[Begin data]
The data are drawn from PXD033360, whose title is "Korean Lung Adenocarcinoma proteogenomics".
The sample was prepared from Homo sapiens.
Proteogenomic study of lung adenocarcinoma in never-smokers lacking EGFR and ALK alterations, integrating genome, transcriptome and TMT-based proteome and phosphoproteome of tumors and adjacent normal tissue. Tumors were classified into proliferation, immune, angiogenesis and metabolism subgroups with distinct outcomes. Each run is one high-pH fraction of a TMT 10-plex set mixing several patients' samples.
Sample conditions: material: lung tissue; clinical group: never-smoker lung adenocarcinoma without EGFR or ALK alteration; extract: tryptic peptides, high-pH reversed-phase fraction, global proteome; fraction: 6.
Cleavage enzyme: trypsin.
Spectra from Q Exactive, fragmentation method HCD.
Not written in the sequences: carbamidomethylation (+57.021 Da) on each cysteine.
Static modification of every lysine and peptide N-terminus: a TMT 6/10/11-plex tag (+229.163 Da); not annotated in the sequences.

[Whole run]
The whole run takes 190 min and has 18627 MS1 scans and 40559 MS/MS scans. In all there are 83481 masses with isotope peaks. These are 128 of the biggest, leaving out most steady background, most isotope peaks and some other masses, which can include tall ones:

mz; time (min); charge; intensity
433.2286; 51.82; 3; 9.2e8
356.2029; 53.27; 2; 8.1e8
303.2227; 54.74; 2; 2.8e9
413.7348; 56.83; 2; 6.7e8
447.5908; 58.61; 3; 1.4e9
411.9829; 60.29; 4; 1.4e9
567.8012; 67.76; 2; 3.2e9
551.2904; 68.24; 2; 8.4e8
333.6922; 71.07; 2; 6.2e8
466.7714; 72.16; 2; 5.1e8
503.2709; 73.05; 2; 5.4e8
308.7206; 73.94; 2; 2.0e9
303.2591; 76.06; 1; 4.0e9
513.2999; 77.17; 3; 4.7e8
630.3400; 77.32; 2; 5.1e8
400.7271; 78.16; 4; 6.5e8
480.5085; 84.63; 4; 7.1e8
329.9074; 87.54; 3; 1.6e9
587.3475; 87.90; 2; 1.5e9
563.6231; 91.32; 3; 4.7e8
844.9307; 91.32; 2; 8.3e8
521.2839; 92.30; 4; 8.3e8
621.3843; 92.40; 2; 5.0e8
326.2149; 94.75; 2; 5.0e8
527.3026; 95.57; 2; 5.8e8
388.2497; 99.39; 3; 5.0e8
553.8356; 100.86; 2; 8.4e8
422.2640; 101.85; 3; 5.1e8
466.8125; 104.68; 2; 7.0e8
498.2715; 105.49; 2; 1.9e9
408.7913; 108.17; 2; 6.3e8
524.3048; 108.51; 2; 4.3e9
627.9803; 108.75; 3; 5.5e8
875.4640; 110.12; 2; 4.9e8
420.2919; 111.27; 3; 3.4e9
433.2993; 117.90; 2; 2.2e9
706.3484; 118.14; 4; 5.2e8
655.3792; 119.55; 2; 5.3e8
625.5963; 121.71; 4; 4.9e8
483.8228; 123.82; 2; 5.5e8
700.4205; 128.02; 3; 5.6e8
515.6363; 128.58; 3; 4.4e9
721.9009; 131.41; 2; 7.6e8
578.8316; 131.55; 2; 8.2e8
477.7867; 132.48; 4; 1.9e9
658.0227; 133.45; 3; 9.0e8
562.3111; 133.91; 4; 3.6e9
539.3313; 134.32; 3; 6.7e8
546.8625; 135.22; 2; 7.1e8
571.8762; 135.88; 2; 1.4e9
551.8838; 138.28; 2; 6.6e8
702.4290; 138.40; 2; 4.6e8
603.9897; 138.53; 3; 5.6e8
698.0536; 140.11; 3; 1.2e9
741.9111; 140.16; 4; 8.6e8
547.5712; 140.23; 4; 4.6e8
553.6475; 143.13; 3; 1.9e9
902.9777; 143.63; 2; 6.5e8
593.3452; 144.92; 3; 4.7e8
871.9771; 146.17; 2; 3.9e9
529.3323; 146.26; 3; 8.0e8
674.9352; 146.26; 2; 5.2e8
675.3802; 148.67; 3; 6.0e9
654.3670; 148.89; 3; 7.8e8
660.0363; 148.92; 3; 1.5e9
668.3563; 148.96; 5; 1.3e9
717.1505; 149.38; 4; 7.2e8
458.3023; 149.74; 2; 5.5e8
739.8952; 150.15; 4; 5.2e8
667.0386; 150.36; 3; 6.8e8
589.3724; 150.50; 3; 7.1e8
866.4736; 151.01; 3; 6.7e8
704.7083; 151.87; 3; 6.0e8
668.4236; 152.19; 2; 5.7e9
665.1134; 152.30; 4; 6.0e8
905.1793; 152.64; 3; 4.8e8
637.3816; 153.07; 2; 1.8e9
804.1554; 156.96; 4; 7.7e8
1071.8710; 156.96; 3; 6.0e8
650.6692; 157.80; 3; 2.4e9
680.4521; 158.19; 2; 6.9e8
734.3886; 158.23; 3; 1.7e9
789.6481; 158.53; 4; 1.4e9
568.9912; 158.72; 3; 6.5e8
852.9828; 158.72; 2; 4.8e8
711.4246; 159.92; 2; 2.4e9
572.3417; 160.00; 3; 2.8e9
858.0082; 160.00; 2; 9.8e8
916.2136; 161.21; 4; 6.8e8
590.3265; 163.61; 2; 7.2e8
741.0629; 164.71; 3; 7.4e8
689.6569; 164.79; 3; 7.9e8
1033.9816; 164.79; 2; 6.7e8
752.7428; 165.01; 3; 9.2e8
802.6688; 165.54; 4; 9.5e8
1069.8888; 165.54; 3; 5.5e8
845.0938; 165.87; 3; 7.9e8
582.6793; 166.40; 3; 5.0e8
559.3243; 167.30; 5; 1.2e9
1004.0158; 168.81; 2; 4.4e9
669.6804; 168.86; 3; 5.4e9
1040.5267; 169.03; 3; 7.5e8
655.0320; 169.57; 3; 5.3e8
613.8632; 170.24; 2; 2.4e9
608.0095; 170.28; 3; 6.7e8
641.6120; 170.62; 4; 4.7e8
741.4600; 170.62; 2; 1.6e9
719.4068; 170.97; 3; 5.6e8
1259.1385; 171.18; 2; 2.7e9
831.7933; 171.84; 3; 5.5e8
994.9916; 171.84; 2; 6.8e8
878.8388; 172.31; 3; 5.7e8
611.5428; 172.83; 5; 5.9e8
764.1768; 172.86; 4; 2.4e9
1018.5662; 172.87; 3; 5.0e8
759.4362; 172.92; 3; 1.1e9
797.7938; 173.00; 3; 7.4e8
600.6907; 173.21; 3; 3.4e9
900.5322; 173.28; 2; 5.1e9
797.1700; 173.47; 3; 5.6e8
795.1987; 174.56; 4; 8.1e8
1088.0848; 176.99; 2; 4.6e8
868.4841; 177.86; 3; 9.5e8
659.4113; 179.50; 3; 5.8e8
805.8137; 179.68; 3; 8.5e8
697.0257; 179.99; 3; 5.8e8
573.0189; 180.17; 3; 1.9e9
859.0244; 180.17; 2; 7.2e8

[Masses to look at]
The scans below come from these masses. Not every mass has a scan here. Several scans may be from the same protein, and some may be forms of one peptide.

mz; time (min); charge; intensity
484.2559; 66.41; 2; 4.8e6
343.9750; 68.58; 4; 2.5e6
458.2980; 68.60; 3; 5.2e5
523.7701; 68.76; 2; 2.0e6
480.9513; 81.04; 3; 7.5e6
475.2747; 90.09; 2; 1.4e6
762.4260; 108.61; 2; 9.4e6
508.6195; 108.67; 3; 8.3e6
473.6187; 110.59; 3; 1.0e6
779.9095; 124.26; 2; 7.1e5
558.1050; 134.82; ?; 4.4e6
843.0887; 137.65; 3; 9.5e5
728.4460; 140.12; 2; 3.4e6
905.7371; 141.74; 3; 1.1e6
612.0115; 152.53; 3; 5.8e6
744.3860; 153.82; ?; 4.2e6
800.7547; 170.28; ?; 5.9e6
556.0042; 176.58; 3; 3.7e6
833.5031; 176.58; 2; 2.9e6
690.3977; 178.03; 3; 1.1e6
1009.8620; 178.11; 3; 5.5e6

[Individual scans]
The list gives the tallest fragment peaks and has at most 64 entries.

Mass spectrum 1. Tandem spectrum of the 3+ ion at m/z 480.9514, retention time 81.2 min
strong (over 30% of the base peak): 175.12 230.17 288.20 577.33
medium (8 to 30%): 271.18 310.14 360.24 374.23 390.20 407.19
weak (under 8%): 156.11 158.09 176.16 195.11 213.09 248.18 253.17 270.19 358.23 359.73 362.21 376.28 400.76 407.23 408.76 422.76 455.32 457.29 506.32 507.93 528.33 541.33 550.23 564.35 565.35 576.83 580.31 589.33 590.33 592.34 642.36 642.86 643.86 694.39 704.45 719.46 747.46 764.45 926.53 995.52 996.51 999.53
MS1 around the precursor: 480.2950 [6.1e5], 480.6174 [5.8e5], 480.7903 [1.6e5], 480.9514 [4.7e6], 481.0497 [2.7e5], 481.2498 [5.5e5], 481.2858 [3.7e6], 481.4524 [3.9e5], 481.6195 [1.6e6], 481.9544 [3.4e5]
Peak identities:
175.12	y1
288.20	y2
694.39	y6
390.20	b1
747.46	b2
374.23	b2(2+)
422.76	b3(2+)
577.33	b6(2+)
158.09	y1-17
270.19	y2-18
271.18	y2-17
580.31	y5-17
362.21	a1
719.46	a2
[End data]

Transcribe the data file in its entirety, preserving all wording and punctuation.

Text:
The data are drawn from PXD033360, whose title is "Korean Lung Adenocarcinoma proteogenomics".
The sample was prepared from Homo sapiens.
Proteogenomic study of lung adenocarcinoma in never-smokers lacking EGFR and ALK alterations, integrating genome, transcriptome and TMT-based proteome and phosphoproteome of tumors and adjacent normal tissue. Tumors were classified into proliferation, immune, angiogenesis and metabolism subgroups with distinct outcomes. Each run is one high-pH fraction of a TMT 10-plex set mixing several patients' samples.
Sample conditions: material: lung tissue; clinical group: never-smoker lung adenocarcinoma without EGFR or ALK alteration; extract: tryptic peptides, high-pH reversed-phase fraction, global proteome; fraction: 6.
Cleavage enzyme: trypsin.
Spectra from Q Exactive, fragmentation method HCD.
Not written in the sequences: carbamidomethylation (+57.021 Da) on each cysteine.
Static modification of every lysine and peptide N-terminus: a TMT 6/10/11-plex tag (+229.163 Da); not annotated in the sequences.

[Whole run]
The whole run takes 190 min and has 18627 MS1 scans and 40559 MS/MS scans. In all there are 83481 masses with isotope peaks. These are 128 of the biggest, leaving out most steady background, most isotope peaks and some other masses, which can include tall ones:

mz; time (min); charge; intensity
433.2286; 51.82; 3; 9.2e8
356.2029; 53.27; 2; 8.1e8
303.2227; 54.74; 2; 2.8e9
413.7348; 56.83; 2; 6.7e8
447.5908; 58.61; 3; 1.4e9
411.9829; 60.29; 4; 1.4e9
567.8012; 67.76; 2; 3.2e9
551.2904; 68.24; 2; 8.4e8
333.6922; 71.07; 2; 6.2e8
466.7714; 72.16; 2; 5.1e8
503.2709; 73.05; 2; 5.4e8
308.7206; 73.94; 2; 2.0e9
303.2591; 76.06; 1; 4.0e9
513.2999; 77.17; 3; 4.7e8
630.3400; 77.32; 2; 5.1e8
400.7271; 78.16; 4; 6.5e8
480.5085; 84.63; 4; 7.1e8
329.9074; 87.54; 3; 1.6e9
587.3475; 87.90; 2; 1.5e9
563.6231; 91.32; 3; 4.7e8
844.9307; 91.32; 2; 8.3e8
521.2839; 92.30; 4; 8.3e8
621.3843; 92.40; 2; 5.0e8
326.2149; 94.75; 2; 5.0e8
527.3026; 95.57; 2; 5.8e8
388.2497; 99.39; 3; 5.0e8
553.8356; 100.86; 2; 8.4e8
422.2640; 101.85; 3; 5.1e8
466.8125; 104.68; 2; 7.0e8
498.2715; 105.49; 2; 1.9e9
408.7913; 108.17; 2; 6.3e8
524.3048; 108.51; 2; 4.3e9
627.9803; 108.75; 3; 5.5e8
875.4640; 110.12; 2; 4.9e8
420.2919; 111.27; 3; 3.4e9
433.2993; 117.90; 2; 2.2e9
706.3484; 118.14; 4; 5.2e8
655.3792; 119.55; 2; 5.3e8
625.5963; 121.71; 4; 4.9e8
483.8228; 123.82; 2; 5.5e8
700.4205; 128.02; 3; 5.6e8
515.6363; 128.58; 3; 4.4e9
721.9009; 131.41; 2; 7.6e8
578.8316; 131.55; 2; 8.2e8
477.7867; 132.48; 4; 1.9e9
658.0227; 133.45; 3; 9.0e8
562.3111; 133.91; 4; 3.6e9
539.3313; 134.32; 3; 6.7e8
546.8625; 135.22; 2; 7.1e8
571.8762; 135.88; 2; 1.4e9
551.8838; 138.28; 2; 6.6e8
702.4290; 138.40; 2; 4.6e8
603.9897; 138.53; 3; 5.6e8
698.0536; 140.11; 3; 1.2e9
741.9111; 140.16; 4; 8.6e8
547.5712; 140.23; 4; 4.6e8
553.6475; 143.13; 3; 1.9e9
902.9777; 143.63; 2; 6.5e8
593.3452; 144.92; 3; 4.7e8
871.9771; 146.17; 2; 3.9e9
529.3323; 146.26; 3; 8.0e8
674.9352; 146.26; 2; 5.2e8
675.3802; 148.67; 3; 6.0e9
654.3670; 148.89; 3; 7.8e8
660.0363; 148.92; 3; 1.5e9
668.3563; 148.96; 5; 1.3e9
717.1505; 149.38; 4; 7.2e8
458.3023; 149.74; 2; 5.5e8
739.8952; 150.15; 4; 5.2e8
667.0386; 150.36; 3; 6.8e8
589.3724; 150.50; 3; 7.1e8
866.4736; 151.01; 3; 6.7e8
704.7083; 151.87; 3; 6.0e8
668.4236; 152.19; 2; 5.7e9
665.1134; 152.30; 4; 6.0e8
905.1793; 152.64; 3; 4.8e8
637.3816; 153.07; 2; 1.8e9
804.1554; 156.96; 4; 7.7e8
1071.8710; 156.96; 3; 6.0e8
650.6692; 157.80; 3; 2.4e9
680.4521; 158.19; 2; 6.9e8
734.3886; 158.23; 3; 1.7e9
789.6481; 158.53; 4; 1.4e9
568.9912; 158.72; 3; 6.5e8
852.9828; 158.72; 2; 4.8e8
711.4246; 159.92; 2; 2.4e9
572.3417; 160.00; 3; 2.8e9
858.0082; 160.00; 2; 9.8e8
916.2136; 161.21; 4; 6.8e8
590.3265; 163.61; 2; 7.2e8
741.0629; 164.71; 3; 7.4e8
689.6569; 164.79; 3; 7.9e8
1033.9816; 164.79; 2; 6.7e8
752.7428; 165.01; 3; 9.2e8
802.6688; 165.54; 4; 9.5e8
1069.8888; 165.54; 3; 5.5e8
845.0938; 165.87; 3; 7.9e8
582.6793; 166.40; 3; 5.0e8
559.3243; 167.30; 5; 1.2e9
1004.0158; 168.81; 2; 4.4e9
669.6804; 168.86; 3; 5.4e9
1040.5267; 169.03; 3; 7.5e8
655.0320; 169.57; 3; 5.3e8
613.8632; 170.24; 2; 2.4e9
608.0095; 170.28; 3; 6.7e8
641.6120; 170.62; 4; 4.7e8
741.4600; 170.62; 2; 1.6e9
719.4068; 170.97; 3; 5.6e8
1259.1385; 171.18; 2; 2.7e9
831.7933; 171.84; 3; 5.5e8
994.9916; 171.84; 2; 6.8e8
878.8388; 172.31; 3; 5.7e8
611.5428; 172.83; 5; 5.9e8
764.1768; 172.86; 4; 2.4e9
1018.5662; 172.87; 3; 5.0e8
759.4362; 172.92; 3; 1.1e9
797.7938; 173.00; 3; 7.4e8
600.6907; 173.21; 3; 3.4e9
900.5322; 173.28; 2; 5.1e9
797.1700; 173.47; 3; 5.6e8
795.1987; 174.56; 4; 8.1e8
1088.0848; 176.99; 2; 4.6e8
868.4841; 177.86; 3; 9.5e8
659.4113; 179.50; 3; 5.8e8
805.8137; 179.68; 3; 8.5e8
697.0257; 179.99; 3; 5.8e8
573.0189; 180.17; 3; 1.9e9
859.0244; 180.17; 2; 7.2e8

[Masses to look at]
The scans below come from these masses. Not every mass has a scan here. Several scans may be from the same protein, and some may be forms of one peptide.

mz; time (min); charge; intensity
484.2559; 66.41; 2; 4.8e6
343.9750; 68.58; 4; 2.5e6
458.2980; 68.60; 3; 5.2e5
523.7701; 68.76; 2; 2.0e6
480.9513; 81.04; 3; 7.5e6
475.2747; 90.09; 2; 1.4e6
762.4260; 108.61; 2; 9.4e6
508.6195; 108.67; 3; 8.3e6
473.6187; 110.59; 3; 1.0e6
779.9095; 124.26; 2; 7.1e5
558.1050; 134.82; ?; 4.4e6
843.0887; 137.65; 3; 9.5e5
728.4460; 140.12; 2; 3.4e6
905.7371; 141.74; 3; 1.1e6
612.0115; 152.53; 3; 5.8e6
744.3860; 153.82; ?; 4.2e6
800.7547; 170.28; ?; 5.9e6
556.0042; 176.58; 3; 3.7e6
833.5031; 176.58; 2; 2.9e6
690.3977; 178.03; 3; 1.1e6
1009.8620; 178.11; 3; 5.5e6

[Individual scans]
The list gives the tallest fragment peaks and has at most 64 entries.

Mass spectrum 1. Tandem spectrum of the 3+ ion at m/z 480.9514, retention time 81.2 min
strong (over 30% of the base peak): 175.12 230.17 288.20 577.33
medium (8 to 30%): 271.18 310.14 360.24 374.23 390.20 407.19
weak (under 8%): 156.11 158.09 176.16 195.11 213.09 248.18 253.17 270.19 358.23 359.73 362.21 376.28 400.76 407.23 408.76 422.76 455.32 457.29 506.32 507.93 528.33 541.33 550.23 564.35 565.35 576.83 580.31 589.33 590.33 592.34 642.36 642.86 643.86 694.39 704.45 719.46 747.46 764.45 926.53 995.52 996.51 999.53
MS1 around the precursor: 480.2950 [6.1e5], 480.6174 [5.8e5], 480.7903 [1.6e5], 480.9514 [4.7e6], 481.0497 [2.7e5], 481.2498 [5.5e5], 481.2858 [3.7e6], 481.4524 [3.9e5], 481.6195 [1.6e6], 481.9544 [3.4e5]
Peak identities:
175.12	y1
288.20	y2
694.39	y6
390.20	b1
747.46	b2
374.23	b2(2+)
422.76	b3(2+)
577.33	b6(2+)
158.09	y1-17
270.19	y2-18
271.18	y2-17
580.31	y5-17
362.21	a1
719.46	a2